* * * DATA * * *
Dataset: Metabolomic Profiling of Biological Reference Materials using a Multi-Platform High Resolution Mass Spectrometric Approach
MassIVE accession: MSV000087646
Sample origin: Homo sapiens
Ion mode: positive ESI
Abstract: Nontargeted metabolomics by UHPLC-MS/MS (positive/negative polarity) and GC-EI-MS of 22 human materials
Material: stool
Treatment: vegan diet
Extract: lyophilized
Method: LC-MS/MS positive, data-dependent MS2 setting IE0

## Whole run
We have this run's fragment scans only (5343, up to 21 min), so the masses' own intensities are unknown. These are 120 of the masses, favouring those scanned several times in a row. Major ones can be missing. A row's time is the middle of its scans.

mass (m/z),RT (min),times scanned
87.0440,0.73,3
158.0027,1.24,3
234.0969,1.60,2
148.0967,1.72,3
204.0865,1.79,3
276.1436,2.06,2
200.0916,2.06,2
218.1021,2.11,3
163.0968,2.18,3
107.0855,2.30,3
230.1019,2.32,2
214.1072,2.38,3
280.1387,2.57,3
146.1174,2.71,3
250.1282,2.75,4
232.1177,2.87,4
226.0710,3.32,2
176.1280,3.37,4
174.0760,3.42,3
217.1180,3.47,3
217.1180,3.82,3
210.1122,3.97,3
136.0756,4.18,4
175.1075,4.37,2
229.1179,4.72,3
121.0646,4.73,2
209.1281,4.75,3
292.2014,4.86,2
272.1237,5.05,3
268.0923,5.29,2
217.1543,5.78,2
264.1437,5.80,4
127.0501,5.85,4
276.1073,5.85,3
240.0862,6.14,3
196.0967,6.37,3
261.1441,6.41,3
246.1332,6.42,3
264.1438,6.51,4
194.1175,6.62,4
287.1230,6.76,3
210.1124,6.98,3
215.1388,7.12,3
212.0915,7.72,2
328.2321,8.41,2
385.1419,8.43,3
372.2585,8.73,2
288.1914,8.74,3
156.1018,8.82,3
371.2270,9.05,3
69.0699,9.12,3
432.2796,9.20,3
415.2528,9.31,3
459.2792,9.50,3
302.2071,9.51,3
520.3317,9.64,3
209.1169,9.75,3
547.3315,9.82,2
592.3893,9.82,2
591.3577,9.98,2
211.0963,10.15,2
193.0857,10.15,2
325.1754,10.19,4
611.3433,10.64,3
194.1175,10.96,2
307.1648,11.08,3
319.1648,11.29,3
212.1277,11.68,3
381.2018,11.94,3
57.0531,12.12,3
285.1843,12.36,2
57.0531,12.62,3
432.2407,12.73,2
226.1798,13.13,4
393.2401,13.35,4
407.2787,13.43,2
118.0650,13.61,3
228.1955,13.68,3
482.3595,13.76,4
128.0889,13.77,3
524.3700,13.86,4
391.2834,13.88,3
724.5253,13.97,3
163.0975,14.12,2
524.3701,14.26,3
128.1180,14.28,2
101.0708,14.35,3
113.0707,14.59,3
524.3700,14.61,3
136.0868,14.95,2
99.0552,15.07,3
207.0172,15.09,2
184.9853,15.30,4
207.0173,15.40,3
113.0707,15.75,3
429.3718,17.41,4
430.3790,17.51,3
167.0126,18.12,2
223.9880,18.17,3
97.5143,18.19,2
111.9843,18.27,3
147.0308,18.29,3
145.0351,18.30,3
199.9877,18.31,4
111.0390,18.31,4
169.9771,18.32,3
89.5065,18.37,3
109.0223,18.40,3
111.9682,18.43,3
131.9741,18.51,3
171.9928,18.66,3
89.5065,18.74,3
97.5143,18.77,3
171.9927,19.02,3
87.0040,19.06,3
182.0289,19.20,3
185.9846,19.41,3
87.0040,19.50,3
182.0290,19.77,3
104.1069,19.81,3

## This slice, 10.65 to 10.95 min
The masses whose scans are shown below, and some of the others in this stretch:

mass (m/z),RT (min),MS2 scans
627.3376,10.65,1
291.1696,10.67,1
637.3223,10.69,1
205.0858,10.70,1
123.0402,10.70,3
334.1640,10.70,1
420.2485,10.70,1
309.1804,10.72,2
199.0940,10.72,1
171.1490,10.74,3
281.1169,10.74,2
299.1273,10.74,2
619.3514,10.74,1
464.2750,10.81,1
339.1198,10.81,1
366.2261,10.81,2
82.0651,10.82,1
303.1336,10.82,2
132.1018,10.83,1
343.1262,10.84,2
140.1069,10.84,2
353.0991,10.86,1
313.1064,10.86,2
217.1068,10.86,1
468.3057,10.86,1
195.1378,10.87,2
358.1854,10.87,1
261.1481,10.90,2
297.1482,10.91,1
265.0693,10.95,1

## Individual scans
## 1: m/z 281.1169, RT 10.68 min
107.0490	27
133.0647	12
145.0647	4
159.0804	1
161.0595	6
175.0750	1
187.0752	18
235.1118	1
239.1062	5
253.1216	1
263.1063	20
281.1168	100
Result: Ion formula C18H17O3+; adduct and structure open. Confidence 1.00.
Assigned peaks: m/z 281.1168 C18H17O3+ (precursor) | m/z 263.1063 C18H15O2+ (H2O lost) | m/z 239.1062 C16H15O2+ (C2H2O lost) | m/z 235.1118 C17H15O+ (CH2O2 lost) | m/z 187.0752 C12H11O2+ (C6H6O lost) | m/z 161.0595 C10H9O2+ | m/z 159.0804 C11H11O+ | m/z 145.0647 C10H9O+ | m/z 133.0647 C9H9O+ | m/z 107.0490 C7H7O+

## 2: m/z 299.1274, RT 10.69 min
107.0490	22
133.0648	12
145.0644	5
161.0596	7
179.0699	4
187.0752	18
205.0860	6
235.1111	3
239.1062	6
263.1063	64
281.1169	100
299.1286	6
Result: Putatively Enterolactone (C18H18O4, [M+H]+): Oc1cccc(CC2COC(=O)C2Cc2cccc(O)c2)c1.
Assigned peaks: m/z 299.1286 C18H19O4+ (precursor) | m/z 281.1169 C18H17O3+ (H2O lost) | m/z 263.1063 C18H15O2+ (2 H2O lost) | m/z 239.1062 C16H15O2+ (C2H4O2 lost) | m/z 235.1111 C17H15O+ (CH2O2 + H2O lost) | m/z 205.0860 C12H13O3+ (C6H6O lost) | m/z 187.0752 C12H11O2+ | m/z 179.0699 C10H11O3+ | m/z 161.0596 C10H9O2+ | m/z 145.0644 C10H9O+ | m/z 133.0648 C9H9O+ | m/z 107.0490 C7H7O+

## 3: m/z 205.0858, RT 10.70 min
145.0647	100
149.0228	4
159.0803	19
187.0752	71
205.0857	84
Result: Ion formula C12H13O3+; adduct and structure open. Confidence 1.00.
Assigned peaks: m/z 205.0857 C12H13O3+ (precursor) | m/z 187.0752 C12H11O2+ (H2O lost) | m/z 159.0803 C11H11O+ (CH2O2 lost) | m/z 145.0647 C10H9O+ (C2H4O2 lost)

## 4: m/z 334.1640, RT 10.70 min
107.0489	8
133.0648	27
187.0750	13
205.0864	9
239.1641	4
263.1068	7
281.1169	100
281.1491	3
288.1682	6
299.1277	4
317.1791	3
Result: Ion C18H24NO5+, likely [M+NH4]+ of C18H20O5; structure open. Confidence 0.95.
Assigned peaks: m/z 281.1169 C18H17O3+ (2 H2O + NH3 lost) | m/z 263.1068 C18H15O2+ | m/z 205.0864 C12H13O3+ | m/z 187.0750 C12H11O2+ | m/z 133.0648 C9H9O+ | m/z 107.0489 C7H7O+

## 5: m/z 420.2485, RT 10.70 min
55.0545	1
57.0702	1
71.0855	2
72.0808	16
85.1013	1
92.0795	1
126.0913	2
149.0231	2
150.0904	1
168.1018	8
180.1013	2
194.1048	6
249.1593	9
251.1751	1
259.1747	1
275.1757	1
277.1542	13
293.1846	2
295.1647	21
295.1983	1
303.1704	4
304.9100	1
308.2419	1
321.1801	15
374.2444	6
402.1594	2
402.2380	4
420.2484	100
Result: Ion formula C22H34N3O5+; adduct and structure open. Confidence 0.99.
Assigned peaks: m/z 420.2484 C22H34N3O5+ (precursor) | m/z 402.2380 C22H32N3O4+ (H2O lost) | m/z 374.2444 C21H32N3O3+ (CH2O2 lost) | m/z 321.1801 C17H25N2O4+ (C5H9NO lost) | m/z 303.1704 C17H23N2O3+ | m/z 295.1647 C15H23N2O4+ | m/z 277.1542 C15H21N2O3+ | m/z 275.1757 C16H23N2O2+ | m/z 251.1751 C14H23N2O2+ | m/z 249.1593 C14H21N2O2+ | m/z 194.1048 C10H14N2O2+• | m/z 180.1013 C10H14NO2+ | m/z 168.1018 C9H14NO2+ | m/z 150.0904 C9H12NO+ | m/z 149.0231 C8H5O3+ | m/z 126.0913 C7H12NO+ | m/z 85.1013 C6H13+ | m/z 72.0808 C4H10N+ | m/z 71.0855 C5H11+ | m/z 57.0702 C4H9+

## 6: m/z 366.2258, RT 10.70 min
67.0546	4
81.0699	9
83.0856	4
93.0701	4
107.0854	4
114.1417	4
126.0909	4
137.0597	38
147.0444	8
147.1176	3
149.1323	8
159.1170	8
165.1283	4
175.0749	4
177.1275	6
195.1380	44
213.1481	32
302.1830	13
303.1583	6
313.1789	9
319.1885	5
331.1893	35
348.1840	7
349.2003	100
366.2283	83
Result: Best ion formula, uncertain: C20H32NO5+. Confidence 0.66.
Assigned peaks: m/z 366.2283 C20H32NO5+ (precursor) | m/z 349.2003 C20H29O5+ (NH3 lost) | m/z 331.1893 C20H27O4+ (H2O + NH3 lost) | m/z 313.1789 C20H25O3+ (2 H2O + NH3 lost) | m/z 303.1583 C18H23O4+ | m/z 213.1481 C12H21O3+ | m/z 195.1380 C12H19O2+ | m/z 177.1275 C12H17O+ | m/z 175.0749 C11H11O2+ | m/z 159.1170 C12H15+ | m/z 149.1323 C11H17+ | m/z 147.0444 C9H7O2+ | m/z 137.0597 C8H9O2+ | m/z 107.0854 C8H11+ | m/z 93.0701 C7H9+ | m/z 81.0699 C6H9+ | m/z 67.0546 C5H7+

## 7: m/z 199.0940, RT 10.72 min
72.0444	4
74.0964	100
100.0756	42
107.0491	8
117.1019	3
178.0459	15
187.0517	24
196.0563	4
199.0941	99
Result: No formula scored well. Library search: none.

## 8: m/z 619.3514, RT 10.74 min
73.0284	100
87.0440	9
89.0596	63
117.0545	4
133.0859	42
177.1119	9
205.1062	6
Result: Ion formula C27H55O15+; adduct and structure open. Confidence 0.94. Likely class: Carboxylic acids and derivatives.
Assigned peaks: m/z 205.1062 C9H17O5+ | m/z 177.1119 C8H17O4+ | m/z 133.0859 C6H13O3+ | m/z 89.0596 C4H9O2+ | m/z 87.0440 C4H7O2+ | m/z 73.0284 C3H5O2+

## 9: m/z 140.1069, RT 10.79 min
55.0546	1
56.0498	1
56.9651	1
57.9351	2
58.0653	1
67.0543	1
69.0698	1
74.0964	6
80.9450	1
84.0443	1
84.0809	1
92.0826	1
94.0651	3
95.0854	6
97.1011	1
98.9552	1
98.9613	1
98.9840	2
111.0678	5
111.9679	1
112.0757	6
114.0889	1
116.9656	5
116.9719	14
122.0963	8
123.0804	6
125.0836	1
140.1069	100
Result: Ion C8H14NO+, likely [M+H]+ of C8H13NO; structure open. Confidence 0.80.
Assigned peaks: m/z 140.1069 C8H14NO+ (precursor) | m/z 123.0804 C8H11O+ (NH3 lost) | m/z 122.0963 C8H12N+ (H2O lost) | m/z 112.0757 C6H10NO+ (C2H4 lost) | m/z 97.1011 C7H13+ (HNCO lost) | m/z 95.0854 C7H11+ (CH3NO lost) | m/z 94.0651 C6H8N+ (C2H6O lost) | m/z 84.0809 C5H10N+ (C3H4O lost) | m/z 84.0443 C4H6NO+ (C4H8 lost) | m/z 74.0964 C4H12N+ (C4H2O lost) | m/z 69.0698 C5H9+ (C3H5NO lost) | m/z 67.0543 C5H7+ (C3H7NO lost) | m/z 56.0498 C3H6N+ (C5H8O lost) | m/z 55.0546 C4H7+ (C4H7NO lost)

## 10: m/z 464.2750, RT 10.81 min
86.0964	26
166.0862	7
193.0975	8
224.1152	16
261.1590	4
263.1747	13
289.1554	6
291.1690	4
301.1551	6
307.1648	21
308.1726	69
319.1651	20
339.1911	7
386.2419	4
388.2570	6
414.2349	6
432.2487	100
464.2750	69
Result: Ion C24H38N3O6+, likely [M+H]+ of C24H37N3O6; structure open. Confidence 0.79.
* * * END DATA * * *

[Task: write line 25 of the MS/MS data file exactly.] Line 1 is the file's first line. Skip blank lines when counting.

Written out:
280.1387,2.57,3